- Communicate options for the control of voles to clients.
- Identify where control achieves the best results.
- Explain mistakes that typically are made during the control of voles.
Voles (Figure 1), also called meadow mice or field mice, are New World rodents that belong to the genus Microtus. Twenty-three species of voles occupy the US, 7 of which cause significant economic damage.
Voles are non-game mammals and can be controlled whenever they are causing damage. Contact your local state wildlife agency for details regarding codes and regulations.
Physical Description and Species Range
Voles are compact animals with stocky bodies, short legs, and short tails. The eyes are small and the ears are not very visible. Voles usually are brown or gray, although many color variations exist. Tentative identification of an individual can be made using the information provided herein. For positive identification, use a field guide or contact an expert.
Prairie voles (M. ochrogaster, Figure 2a) are 5 to 7 inches in total length (nose to tip of tail). The fur is gray to dark brown, mixed with gray-, yellow-, or hazel-tipped hairs, giving the animals a “peppery” appearance. Underparts are gray to yellow-gray. They are the most common voles in prairie habitats.
Figure 2a. Distribution of the prairie vole in North America. Image by Prevention and Control of Wildlife Damage (PCWD).
Long-tailed voles (M. longicaudus, Figure 2b) are distinguished from other species in the genus Microtus by the tail, which comprises 30% or more of the total length of 6 to 8 inches. The fur is gray to dark brown with many black-tipped hairs. Underparts are gray, mixed with some white or yellow. The tail is bicolored.
Figure 2b. Distribution of the long-tailed vole in North America. Image by PCWD.
Meadow voles (M. pennsylvanicus, Figure 2c) are the most widely distributed Microtus species in the US. Total length is 5½ to 7½ inches. The fur is gray to yellow-brown and obscured by black-tipped hairs. Northern subspecies may have red in their fur. Underparts are gray, sometimes washed with silver or buff. The tail is bicolored.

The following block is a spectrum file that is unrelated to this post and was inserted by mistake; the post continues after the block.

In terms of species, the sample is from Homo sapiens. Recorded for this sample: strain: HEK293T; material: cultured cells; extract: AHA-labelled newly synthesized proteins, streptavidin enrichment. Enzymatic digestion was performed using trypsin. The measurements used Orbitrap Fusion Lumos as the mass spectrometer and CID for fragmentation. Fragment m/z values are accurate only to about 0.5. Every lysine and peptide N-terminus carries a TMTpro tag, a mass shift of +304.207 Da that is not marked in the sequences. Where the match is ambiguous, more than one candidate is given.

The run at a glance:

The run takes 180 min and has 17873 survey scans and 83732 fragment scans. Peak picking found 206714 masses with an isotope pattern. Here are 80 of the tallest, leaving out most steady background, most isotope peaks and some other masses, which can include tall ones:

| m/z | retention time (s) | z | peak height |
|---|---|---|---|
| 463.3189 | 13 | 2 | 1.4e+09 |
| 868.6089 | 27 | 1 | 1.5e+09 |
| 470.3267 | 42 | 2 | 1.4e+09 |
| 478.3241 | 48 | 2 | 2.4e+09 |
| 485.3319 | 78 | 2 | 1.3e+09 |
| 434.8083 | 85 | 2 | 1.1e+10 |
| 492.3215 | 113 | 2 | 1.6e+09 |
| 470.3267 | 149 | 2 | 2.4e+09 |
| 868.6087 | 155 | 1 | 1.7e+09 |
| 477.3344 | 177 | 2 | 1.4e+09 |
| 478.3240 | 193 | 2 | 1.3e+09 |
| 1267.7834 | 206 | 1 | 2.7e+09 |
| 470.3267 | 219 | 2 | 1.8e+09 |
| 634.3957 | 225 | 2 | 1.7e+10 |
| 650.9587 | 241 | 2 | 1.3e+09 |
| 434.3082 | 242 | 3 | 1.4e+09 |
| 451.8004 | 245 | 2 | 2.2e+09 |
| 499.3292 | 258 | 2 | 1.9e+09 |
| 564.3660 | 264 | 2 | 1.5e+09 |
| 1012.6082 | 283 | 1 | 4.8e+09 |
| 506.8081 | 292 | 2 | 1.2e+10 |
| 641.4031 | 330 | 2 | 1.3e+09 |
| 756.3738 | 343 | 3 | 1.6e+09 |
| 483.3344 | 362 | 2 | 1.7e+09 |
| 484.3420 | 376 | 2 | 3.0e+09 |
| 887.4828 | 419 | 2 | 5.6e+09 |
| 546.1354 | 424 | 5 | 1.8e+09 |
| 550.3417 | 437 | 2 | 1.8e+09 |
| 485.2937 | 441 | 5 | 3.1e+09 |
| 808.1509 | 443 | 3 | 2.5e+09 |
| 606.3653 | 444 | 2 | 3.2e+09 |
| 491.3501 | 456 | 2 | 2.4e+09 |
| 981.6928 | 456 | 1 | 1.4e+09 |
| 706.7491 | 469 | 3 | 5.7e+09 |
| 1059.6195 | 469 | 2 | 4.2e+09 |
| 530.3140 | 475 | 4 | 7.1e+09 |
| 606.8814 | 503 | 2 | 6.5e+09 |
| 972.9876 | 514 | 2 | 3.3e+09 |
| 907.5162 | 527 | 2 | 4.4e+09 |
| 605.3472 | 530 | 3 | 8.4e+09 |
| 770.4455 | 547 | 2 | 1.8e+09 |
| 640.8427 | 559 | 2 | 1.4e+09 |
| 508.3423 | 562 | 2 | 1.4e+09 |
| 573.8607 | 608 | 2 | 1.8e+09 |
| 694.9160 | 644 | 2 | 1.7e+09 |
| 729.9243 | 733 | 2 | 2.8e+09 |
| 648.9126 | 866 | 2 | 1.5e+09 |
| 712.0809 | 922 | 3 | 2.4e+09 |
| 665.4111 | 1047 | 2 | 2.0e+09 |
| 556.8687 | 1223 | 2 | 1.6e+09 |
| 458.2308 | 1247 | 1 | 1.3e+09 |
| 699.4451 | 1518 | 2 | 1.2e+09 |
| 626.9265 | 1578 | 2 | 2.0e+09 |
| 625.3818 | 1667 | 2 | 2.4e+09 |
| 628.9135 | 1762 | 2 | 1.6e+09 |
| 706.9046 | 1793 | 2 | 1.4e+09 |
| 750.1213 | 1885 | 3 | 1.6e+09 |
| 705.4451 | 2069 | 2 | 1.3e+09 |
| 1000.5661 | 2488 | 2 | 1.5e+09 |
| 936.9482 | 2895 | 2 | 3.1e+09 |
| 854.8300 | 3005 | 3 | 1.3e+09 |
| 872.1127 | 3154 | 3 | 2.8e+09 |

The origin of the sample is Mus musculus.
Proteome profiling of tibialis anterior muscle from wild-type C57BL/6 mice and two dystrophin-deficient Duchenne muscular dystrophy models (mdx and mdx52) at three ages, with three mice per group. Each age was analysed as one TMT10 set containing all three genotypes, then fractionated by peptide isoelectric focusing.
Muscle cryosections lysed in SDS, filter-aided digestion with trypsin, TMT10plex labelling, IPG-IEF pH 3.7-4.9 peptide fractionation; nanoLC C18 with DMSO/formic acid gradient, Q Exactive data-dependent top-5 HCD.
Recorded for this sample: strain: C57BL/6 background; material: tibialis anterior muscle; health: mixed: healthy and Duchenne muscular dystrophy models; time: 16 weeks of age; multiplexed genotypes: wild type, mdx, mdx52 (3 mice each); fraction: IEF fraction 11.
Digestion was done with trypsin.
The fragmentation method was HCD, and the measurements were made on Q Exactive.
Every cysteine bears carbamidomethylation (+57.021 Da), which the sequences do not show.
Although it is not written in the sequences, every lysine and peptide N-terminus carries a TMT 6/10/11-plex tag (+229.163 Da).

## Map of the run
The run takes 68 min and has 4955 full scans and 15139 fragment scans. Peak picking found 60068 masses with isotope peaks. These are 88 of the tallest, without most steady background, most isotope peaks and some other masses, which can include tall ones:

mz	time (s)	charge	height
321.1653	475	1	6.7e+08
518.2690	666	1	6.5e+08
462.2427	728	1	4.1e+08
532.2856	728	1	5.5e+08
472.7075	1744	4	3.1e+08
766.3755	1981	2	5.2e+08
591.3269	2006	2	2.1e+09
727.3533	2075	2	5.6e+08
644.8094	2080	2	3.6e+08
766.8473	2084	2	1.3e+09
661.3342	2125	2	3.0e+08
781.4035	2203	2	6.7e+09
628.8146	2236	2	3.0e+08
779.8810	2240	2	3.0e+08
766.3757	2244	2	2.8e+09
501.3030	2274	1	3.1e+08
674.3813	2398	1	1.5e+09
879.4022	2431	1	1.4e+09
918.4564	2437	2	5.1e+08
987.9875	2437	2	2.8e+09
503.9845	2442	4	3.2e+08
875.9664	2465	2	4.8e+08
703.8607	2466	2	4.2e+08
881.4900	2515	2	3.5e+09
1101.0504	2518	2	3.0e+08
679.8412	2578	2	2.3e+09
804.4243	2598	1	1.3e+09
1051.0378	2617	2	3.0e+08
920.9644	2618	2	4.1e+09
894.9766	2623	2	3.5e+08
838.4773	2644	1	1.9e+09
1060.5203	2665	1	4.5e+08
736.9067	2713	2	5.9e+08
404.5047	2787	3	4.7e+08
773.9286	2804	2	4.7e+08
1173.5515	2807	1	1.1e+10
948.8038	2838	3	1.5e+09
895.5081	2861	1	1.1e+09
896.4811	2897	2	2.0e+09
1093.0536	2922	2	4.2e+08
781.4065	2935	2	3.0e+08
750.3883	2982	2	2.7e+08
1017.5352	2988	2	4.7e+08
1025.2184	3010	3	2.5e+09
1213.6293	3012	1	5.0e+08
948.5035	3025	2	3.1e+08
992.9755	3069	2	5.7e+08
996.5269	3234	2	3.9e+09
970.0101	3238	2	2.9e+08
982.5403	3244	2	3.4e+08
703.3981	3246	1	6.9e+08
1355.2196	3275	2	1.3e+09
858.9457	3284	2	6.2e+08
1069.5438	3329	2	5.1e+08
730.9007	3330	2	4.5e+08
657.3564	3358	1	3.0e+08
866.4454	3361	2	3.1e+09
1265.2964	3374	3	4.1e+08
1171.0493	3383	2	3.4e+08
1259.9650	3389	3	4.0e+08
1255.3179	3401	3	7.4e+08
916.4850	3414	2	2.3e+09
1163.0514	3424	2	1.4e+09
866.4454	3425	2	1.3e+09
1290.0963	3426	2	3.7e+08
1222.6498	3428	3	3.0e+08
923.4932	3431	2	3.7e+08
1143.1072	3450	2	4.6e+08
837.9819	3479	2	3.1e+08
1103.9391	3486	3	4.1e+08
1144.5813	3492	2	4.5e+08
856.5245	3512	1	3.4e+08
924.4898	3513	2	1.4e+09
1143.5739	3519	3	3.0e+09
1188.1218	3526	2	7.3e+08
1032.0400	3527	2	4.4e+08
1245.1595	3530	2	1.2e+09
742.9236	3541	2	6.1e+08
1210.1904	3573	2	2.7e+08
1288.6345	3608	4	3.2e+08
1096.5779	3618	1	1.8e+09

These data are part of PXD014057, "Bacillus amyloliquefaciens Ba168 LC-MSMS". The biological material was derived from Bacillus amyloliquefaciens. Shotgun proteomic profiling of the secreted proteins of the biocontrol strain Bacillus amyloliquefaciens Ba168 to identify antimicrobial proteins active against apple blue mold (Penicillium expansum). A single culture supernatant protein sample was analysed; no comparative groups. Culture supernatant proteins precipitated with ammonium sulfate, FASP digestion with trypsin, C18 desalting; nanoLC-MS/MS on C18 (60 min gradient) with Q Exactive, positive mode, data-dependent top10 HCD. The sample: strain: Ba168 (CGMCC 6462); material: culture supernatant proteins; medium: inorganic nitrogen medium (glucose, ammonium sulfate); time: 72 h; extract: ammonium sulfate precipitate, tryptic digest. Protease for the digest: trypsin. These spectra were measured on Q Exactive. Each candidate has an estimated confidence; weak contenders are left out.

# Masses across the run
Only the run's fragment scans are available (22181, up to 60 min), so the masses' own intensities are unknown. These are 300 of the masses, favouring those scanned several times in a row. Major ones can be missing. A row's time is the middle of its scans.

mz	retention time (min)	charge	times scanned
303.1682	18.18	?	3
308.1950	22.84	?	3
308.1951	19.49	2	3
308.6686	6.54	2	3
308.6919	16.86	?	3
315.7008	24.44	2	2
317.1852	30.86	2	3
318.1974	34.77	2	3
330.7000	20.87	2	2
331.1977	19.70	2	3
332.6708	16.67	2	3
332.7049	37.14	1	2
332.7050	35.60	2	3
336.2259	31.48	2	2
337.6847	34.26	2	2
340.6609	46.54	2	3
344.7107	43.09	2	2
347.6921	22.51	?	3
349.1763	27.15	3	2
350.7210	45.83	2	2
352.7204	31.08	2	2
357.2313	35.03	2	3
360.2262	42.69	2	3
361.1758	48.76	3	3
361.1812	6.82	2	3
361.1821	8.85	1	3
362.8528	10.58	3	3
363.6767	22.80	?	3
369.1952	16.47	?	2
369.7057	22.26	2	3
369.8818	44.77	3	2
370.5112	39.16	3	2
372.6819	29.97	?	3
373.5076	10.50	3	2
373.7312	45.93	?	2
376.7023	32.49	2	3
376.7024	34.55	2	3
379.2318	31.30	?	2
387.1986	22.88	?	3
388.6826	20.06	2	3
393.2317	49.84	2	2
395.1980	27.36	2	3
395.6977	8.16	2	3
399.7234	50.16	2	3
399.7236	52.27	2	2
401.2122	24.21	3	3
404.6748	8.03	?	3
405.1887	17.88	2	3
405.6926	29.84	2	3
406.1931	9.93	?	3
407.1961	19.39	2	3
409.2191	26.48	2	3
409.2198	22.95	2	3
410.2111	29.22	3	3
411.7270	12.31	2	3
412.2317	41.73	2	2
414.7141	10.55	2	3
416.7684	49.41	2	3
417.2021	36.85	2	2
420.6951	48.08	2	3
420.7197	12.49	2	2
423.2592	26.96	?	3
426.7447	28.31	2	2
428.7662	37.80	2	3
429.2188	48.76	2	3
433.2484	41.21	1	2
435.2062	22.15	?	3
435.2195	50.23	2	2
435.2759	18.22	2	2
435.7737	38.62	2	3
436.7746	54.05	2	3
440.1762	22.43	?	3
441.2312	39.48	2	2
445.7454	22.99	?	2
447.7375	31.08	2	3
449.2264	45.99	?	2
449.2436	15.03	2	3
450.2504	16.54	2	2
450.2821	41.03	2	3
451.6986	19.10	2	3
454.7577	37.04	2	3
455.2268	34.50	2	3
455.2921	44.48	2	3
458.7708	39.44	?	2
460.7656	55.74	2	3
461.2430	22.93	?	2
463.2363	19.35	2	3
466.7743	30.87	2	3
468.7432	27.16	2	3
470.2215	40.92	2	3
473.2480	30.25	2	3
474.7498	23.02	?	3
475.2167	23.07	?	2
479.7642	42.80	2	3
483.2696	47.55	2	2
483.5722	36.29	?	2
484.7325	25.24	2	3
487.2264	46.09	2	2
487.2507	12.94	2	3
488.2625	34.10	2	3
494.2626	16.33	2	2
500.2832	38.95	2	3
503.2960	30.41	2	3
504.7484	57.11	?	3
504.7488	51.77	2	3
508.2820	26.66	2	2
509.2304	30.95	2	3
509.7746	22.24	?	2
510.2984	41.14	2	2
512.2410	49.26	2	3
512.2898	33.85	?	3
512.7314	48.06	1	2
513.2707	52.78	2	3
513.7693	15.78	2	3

California voles (M. californicus, Figure 2c) are 6 to 8½ inches in total length. The fur is olive to cinnamon-brown with brown to black overhairs with grayish underparts. The tail is bicolored.
Figure 2c. Distribution of the meadow vole (light) and California vole (dark) in North America. Image by PCWD.
Pine or woodland voles (M. pinetorum, Figure 2d) have a total length of 4 to 6 inches. The brown fur is soft and dense. Underparts are gray, mixed with some yellow to cinnamon. The tail is barely bicolored or uniform in color.
Montane (mountain) voles (M. montanus, Figure 2d) are 5½ to 8½ inches in total length. The fur is brown, washed with gray or yellow, and mixed with some black-tipped hairs. The underparts are whitish. The tail is bicolored.
Oregon voles (M. oregoni, Figure 2d) are 5½ to 6½ inches in total length. The fur is gray to brown. Underparts are dark with some yellow or white. The tail is bicolored.
Figure 2d. Distribution of the pine (light), montane (medium), and Oregon vole (dark) in North America. Image by PCWD.
Voice and Sounds
Woodland voles make a high pitched noise that may serve as a warning signal.
Tracks and Signs
Tracks of voles (Figure 3) may be seen following a light snow. Typically, evidence of their actions are noticed only when damage is observed.